Any level of drinking can lead to loss of healthy life, the World Heart Federation has said, as it sought to dispel the idea that a daily glass of wine may be good for you.
In a new policy briefing, the organisation said it wanted to “challenge the widespread notion” that drinking moderate amounts of alcohol can decrease the risk of heart disease and called for urgent action to tackle the global rise in deaths caused by drinking.
Monika Arora, member of WHF’s advocacy committee and co-author of the briefing, said: “The portrayal of alcohol as necessary for a vibrant social life has diverted attention from the harms of alcohol use, as have the frequent and widely publicised claims that moderate drinking, such as a glass of red wine a day, can offer protection against cardiovascular disease.
“These claims are at best misinformed and at worst an attempt by the alcohol industry to mislead the public about the danger of their product.” It comes after the Royal College of Psychiatrists warned earlier this week that millions of Britons are causing themselves “silent harm” through hazardous drinking.
Professor Julia Sinclair, chair of the addictions faculty at the Royal College of Psychiatrists, said the switch to drinking at home was partly to blame for the rise, with drinking sessions sometimes lasting several hours longer than they would in a pub.
According to the new briefing from the World Heart Federation, more than 2.4 million people died worldwide because of alcohol in 2019.
This is equivalent to 4.3% of all deaths globally and 12.6% of deaths in men aged 15 to 49, it said.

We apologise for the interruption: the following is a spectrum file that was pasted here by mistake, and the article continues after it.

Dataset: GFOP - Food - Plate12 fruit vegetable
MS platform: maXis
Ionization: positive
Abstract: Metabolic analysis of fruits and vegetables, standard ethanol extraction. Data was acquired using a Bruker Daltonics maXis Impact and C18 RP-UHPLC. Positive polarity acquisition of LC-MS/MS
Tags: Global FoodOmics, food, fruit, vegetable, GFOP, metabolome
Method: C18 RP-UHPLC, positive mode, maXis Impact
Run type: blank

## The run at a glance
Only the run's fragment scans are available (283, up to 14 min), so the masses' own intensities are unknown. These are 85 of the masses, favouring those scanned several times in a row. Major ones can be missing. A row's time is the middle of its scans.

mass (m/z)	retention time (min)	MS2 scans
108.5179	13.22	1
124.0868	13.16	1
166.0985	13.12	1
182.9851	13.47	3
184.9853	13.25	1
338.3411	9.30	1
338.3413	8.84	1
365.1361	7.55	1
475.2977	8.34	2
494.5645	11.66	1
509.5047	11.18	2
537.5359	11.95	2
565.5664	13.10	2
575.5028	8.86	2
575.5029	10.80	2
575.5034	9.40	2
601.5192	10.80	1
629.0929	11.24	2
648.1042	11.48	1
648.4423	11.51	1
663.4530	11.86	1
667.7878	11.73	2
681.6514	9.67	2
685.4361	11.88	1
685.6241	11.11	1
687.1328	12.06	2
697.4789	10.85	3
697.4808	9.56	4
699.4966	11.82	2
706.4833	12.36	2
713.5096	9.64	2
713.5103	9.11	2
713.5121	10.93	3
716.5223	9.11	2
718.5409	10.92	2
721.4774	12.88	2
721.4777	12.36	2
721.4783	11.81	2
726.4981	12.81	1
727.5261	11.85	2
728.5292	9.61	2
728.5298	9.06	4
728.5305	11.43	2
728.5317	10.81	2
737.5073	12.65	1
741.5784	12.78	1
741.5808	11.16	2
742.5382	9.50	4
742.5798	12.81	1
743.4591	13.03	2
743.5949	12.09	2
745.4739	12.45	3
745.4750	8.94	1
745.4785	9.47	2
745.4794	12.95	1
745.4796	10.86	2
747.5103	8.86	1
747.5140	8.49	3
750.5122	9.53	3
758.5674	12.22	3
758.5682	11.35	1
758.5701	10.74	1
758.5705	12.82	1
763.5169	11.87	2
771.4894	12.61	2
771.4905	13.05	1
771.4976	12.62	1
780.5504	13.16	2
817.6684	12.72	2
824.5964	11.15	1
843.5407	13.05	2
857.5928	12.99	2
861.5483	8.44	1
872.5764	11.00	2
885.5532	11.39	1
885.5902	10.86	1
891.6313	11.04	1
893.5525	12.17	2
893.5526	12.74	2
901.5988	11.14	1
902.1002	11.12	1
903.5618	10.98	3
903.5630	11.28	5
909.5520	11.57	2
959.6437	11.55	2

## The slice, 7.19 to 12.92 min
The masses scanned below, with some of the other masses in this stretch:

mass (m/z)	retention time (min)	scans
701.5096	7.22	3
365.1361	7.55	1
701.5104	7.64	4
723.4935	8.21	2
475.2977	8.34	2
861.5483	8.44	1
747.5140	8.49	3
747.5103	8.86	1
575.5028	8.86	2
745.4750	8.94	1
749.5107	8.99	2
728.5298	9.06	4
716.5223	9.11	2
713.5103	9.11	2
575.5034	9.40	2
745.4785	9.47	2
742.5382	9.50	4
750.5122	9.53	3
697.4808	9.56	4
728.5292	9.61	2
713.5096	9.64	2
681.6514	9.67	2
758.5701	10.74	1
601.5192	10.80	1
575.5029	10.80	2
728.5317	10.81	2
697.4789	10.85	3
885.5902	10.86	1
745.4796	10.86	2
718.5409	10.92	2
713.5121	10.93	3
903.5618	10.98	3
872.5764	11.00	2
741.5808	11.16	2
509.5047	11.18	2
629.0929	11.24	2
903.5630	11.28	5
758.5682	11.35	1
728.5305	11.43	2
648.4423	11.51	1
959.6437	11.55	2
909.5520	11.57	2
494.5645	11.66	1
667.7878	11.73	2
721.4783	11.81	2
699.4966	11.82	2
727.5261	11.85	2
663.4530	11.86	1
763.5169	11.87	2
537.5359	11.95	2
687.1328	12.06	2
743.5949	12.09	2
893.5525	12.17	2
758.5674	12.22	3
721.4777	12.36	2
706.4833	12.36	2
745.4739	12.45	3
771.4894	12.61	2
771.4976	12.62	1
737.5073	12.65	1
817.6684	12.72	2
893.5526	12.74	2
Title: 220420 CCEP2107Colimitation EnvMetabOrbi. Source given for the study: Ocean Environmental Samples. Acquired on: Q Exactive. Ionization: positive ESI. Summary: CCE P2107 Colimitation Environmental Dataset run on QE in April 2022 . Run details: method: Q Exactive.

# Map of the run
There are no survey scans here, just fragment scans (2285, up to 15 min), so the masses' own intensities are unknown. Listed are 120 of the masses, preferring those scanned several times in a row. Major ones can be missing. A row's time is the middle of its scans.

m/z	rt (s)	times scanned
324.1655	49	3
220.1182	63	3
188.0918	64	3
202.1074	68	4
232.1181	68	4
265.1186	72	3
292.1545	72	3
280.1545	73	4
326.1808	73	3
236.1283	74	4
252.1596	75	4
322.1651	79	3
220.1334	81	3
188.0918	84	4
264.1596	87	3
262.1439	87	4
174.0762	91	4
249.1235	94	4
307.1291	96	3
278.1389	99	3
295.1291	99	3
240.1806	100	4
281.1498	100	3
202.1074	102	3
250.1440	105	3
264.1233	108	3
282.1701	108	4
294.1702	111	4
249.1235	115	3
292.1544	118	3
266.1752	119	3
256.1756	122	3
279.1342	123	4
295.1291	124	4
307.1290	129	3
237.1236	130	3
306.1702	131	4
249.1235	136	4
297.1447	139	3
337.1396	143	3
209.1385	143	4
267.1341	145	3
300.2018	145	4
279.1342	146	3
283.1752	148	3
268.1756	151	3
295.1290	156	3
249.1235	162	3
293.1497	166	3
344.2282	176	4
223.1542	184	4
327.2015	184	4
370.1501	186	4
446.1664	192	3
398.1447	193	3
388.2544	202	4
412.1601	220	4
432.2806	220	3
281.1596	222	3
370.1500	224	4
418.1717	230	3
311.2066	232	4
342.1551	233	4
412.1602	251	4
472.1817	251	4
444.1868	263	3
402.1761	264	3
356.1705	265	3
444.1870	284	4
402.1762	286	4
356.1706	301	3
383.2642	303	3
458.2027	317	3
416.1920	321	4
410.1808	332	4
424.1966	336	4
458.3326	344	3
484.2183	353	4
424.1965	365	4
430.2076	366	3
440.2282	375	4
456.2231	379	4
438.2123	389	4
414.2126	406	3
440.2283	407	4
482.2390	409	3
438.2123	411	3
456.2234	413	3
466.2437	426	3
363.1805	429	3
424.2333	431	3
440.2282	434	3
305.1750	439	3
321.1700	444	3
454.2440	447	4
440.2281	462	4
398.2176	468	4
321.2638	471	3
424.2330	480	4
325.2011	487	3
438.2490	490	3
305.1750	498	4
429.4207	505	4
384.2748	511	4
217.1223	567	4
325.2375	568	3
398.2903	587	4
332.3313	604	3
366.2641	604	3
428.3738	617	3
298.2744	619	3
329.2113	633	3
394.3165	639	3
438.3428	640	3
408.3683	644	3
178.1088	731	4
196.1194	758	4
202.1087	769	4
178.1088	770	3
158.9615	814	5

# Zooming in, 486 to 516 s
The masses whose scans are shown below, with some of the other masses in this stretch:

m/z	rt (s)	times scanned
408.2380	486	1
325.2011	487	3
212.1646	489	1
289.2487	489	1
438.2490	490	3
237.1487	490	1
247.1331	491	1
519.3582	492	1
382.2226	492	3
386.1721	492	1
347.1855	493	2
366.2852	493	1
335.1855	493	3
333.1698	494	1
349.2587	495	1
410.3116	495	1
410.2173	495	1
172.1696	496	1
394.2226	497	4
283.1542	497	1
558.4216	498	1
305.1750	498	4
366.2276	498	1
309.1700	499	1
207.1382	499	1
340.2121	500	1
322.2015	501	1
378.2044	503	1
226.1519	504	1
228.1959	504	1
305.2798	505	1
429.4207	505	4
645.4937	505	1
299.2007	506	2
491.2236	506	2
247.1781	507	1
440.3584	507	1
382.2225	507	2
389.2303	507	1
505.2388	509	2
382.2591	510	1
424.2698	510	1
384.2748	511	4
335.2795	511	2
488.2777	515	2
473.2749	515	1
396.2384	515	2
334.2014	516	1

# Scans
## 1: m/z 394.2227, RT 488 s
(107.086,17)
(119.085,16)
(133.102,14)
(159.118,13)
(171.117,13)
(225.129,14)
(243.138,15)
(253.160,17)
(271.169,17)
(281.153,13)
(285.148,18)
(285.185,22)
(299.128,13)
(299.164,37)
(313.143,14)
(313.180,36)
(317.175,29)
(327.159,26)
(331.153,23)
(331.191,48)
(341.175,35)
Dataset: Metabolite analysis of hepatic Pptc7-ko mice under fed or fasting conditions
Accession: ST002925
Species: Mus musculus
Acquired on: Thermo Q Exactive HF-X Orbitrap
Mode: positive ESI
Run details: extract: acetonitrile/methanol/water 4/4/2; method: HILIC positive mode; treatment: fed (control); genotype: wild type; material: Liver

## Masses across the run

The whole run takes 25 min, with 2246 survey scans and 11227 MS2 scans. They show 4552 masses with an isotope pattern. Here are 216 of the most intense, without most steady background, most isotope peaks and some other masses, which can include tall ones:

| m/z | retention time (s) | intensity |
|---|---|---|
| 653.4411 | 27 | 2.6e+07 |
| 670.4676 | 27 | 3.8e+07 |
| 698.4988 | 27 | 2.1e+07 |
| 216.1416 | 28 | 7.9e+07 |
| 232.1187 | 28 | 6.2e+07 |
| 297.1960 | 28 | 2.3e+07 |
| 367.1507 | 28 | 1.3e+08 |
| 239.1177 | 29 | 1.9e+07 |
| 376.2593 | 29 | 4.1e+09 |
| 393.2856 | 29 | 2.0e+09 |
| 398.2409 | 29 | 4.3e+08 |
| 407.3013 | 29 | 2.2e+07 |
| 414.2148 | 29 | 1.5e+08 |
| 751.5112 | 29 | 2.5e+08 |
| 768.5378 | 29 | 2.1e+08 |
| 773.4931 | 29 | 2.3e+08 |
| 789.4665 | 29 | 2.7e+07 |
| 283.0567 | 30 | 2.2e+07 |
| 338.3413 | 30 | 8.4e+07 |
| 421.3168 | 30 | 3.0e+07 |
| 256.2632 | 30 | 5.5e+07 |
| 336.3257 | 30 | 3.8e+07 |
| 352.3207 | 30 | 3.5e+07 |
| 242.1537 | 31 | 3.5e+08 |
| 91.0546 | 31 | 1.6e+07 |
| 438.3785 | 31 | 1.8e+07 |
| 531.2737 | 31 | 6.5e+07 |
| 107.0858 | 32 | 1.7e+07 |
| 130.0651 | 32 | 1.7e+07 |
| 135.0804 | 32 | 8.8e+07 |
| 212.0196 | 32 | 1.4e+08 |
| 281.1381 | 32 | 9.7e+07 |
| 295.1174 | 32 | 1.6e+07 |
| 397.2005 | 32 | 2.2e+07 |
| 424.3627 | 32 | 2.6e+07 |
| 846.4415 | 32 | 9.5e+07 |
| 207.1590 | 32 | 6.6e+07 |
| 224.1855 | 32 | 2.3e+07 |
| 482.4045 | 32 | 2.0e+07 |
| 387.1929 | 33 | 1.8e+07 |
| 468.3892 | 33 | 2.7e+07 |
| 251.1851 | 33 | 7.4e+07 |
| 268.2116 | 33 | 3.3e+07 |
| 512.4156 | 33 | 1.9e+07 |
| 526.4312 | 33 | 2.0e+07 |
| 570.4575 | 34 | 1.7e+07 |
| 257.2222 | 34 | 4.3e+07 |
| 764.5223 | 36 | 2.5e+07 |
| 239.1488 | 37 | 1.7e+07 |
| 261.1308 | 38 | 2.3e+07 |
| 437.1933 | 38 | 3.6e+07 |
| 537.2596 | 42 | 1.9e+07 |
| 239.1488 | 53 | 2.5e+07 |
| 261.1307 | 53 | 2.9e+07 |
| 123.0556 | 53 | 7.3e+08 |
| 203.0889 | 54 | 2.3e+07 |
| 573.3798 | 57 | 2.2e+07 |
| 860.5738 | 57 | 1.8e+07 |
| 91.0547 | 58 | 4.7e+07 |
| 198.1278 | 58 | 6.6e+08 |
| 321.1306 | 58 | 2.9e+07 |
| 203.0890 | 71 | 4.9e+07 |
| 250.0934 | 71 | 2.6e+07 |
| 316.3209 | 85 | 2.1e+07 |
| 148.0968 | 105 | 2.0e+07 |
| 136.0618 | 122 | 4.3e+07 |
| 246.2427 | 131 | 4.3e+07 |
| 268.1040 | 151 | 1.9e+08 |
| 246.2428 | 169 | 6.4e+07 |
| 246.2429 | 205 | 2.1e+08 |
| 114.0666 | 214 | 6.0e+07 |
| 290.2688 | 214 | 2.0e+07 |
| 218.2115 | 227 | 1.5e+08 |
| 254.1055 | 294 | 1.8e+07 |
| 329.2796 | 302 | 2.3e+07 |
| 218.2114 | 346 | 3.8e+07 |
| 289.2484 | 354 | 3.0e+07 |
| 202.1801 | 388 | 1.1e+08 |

The federation, which is a non-governmental organisation (NGO) working with the World Health Organisation (WHO), said alcohol is a “psychoactive and harmful substance that can cause significant damage to the human body”.
It said that drinking increases the risk of cardiovascular disease, cancer, digestive diseases and injury.
“The evidence is clear: any level of alcohol consumption can lead to loss of healthy life,” it said.
“Studies have shown that even small amounts of alcohol can increase a person’s risk of cardiovascular disease, including coronary disease, stroke, heart failure, hypertensive heart disease, cardiomyopathy (heart muscle disease), atrial fibrillation (irregular heartbeat), and aneurysm.
“Studies that claim otherwise are based on purely observational research, which fails to account for other factors, such as pre-existing conditions and a history of alcoholism in those considered to be ‘abstinent’.
“To date, no reliable correlation has been found between moderate alcohol consumption and a lower risk of heart disease.” Matt Lambert, chief executive of the Portman Group, which receives funding from the drinks industry and has firms signed up to its code of practice, said: “It is important not to exaggerate the risk of moderate drinking and unduly alarm responsible consumers who are more than able to make informed decisions and enjoy alcohol sensibly if they chose to do so.
“Responsible drinking forms part of a balanced lifestyle for the moderate majority, the four in five adults drinking within the chief medical officer’s 14 unit a week low-risk guidelines or not drinking at all.
“We continue to review the studies with interest, and there is a body of evidence suggesting a low level of risk for low-to-moderate drinkers.
“However, we recognise that everyone’s circumstances are different and for some people there is no safe level of drinking, we therefore encourage consumers to take a sensible and measured approach to risk.
“Through the Portman Group Code of Practice we have ensured that for over 25 years alcohol producers do not make health claims in its their marketing and packaging.”